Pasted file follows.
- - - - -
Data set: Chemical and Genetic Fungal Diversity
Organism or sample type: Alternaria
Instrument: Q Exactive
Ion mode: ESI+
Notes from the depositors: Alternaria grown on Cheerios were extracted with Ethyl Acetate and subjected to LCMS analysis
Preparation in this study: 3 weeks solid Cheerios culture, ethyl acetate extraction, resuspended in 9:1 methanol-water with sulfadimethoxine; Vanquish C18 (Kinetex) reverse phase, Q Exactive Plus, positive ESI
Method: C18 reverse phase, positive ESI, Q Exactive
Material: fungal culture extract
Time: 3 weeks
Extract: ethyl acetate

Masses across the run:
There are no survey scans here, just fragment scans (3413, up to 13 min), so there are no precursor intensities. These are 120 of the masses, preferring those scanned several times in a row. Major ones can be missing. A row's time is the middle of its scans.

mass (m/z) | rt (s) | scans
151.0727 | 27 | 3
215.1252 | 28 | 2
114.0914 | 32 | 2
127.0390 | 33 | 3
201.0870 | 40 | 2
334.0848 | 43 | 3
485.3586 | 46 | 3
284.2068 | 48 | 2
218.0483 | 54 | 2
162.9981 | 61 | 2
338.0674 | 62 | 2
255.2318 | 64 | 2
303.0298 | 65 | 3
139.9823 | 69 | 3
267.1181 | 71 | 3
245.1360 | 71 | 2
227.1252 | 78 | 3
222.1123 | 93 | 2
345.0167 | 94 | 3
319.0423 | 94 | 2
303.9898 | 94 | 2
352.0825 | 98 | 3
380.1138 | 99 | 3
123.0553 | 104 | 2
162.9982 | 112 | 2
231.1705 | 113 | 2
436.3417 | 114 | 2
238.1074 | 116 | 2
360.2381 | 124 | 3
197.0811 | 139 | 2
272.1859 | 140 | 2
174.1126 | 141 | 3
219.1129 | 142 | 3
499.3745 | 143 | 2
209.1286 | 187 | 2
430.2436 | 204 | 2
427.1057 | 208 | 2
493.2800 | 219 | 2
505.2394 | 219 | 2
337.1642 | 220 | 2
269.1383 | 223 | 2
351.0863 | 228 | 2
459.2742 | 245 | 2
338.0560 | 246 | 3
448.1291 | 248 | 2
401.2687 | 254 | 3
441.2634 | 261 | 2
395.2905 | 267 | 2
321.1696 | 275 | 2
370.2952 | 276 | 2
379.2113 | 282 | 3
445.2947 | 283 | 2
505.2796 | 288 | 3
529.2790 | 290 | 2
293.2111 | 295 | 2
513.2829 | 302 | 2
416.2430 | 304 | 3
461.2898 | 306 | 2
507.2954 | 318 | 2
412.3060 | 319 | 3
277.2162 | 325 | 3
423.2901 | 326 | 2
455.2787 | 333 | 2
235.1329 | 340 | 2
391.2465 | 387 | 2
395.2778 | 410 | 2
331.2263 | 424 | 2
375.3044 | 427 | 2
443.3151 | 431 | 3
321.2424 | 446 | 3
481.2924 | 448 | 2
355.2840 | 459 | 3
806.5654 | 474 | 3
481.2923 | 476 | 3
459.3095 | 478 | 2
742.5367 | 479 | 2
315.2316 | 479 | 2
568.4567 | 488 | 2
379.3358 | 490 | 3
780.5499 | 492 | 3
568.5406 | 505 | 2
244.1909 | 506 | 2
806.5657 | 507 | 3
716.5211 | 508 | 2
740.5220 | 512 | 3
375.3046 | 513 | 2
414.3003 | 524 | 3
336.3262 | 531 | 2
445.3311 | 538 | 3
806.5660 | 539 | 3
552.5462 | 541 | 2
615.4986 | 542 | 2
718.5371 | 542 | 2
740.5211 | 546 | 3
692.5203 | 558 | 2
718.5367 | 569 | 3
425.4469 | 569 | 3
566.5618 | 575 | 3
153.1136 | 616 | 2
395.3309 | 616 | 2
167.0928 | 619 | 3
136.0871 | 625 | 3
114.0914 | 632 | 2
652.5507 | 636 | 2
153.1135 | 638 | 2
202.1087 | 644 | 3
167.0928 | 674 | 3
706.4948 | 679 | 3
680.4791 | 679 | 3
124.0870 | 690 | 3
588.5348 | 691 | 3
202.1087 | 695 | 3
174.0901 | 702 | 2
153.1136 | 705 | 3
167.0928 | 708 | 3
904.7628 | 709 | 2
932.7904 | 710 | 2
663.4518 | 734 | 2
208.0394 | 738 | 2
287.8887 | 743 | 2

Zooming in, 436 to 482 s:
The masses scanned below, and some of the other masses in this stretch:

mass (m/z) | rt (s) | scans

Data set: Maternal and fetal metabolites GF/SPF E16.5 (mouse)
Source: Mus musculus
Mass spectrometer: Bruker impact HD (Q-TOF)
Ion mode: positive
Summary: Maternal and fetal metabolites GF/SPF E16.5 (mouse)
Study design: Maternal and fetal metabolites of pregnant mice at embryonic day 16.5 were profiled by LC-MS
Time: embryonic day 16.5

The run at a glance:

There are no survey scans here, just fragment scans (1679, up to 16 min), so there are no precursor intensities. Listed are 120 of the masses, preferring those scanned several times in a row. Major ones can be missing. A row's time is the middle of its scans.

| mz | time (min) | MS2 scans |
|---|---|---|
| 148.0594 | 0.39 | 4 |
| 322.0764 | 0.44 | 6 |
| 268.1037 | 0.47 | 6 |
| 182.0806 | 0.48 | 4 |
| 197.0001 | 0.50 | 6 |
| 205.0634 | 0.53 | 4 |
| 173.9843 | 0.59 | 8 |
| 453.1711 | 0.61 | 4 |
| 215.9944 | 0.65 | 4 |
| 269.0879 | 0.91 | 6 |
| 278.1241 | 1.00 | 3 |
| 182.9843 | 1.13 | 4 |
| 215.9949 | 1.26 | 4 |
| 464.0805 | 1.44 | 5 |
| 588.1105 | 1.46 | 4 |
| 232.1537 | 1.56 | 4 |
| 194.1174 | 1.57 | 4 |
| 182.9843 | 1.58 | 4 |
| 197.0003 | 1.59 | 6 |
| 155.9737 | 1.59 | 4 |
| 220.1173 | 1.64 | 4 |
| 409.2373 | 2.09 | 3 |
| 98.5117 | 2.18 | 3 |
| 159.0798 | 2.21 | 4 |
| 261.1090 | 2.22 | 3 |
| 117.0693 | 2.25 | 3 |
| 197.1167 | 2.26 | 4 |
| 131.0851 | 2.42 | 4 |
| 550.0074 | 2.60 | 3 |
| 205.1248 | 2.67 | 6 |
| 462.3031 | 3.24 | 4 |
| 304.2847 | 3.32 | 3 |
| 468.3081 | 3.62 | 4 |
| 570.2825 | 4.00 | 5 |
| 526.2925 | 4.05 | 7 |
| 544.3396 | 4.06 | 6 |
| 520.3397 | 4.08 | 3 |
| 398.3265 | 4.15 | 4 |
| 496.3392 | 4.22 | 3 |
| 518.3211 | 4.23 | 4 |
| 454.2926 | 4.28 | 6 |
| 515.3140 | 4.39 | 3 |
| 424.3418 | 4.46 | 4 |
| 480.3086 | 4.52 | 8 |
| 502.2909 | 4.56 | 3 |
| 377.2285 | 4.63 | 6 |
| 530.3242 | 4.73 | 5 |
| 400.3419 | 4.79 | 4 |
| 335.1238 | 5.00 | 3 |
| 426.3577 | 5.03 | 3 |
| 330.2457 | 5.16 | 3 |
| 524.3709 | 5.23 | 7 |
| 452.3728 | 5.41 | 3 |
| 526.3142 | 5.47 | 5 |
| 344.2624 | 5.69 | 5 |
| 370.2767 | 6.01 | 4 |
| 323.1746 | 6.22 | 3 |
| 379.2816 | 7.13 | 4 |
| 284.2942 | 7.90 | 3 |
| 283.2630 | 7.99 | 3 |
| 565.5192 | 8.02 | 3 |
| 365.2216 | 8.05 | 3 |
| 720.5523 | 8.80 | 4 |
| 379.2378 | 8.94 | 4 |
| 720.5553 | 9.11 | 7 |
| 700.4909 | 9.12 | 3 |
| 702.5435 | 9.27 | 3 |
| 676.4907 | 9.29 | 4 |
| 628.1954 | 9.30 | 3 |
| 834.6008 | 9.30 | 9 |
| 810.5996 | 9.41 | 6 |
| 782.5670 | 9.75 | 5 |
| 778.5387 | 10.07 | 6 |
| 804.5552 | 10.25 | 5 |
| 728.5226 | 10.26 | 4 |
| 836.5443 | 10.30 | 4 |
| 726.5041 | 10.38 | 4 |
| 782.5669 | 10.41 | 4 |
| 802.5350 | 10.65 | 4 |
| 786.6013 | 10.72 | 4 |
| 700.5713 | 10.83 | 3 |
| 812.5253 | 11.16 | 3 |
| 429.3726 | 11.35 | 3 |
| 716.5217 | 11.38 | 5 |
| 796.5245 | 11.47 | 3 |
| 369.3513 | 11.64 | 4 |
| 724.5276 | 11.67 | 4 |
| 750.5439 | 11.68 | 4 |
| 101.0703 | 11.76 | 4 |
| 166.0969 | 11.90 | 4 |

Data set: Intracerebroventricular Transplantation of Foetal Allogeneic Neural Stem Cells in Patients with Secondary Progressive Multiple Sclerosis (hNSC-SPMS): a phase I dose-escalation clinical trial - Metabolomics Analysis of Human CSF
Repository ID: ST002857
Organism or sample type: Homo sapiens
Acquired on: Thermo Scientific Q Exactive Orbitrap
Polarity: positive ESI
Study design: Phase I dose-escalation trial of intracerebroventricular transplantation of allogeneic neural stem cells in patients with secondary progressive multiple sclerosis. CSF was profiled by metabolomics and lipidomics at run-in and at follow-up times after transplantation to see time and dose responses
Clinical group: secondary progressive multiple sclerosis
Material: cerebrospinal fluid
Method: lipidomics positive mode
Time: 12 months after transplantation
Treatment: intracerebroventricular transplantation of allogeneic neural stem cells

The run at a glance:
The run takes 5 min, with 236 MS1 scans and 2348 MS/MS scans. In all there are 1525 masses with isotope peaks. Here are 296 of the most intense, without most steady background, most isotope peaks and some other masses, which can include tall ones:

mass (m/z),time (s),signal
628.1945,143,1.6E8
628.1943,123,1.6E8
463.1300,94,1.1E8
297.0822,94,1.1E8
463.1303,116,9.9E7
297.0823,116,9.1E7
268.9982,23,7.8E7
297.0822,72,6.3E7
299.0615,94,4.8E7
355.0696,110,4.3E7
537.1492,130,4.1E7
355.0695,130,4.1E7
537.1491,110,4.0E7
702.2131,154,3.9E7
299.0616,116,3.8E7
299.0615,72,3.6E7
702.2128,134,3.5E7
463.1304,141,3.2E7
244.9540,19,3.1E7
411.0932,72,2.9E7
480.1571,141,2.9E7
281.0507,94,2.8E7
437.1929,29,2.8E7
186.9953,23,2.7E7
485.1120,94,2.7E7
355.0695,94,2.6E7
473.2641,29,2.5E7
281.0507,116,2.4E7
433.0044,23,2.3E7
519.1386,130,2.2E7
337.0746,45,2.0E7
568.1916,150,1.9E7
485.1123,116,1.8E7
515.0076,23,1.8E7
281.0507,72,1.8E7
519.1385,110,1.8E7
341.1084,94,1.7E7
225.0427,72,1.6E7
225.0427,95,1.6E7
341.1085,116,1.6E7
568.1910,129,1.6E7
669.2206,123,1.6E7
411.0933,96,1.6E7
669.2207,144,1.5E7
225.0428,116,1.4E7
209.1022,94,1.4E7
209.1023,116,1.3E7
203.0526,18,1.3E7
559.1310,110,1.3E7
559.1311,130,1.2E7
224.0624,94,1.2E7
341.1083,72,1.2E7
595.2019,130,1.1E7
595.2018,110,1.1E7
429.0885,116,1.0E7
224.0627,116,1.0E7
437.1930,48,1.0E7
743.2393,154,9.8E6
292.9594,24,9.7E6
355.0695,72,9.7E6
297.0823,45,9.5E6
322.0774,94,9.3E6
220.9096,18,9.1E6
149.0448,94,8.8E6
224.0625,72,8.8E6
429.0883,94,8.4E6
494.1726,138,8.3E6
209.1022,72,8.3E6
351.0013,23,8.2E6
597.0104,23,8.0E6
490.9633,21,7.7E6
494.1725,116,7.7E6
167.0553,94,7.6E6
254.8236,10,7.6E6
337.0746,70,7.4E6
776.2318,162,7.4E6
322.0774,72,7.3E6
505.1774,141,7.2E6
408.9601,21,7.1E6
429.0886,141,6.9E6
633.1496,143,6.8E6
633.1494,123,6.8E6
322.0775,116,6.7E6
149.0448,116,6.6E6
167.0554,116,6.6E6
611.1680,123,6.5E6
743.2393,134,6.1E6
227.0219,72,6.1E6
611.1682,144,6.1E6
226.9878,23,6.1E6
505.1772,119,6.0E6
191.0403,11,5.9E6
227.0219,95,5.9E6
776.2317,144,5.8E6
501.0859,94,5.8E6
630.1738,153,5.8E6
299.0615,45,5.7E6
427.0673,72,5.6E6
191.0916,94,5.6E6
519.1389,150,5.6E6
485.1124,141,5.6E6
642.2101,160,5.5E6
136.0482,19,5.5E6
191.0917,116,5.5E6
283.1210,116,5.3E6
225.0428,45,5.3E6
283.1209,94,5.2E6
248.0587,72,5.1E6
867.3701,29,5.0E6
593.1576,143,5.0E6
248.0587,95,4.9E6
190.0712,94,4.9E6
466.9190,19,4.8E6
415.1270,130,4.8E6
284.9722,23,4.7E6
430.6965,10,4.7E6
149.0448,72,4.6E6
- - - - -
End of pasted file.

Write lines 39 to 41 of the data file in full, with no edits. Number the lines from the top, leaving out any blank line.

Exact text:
231.1705 | 113 | 2
436.3417 | 114 | 2
238.1074 | 116 | 2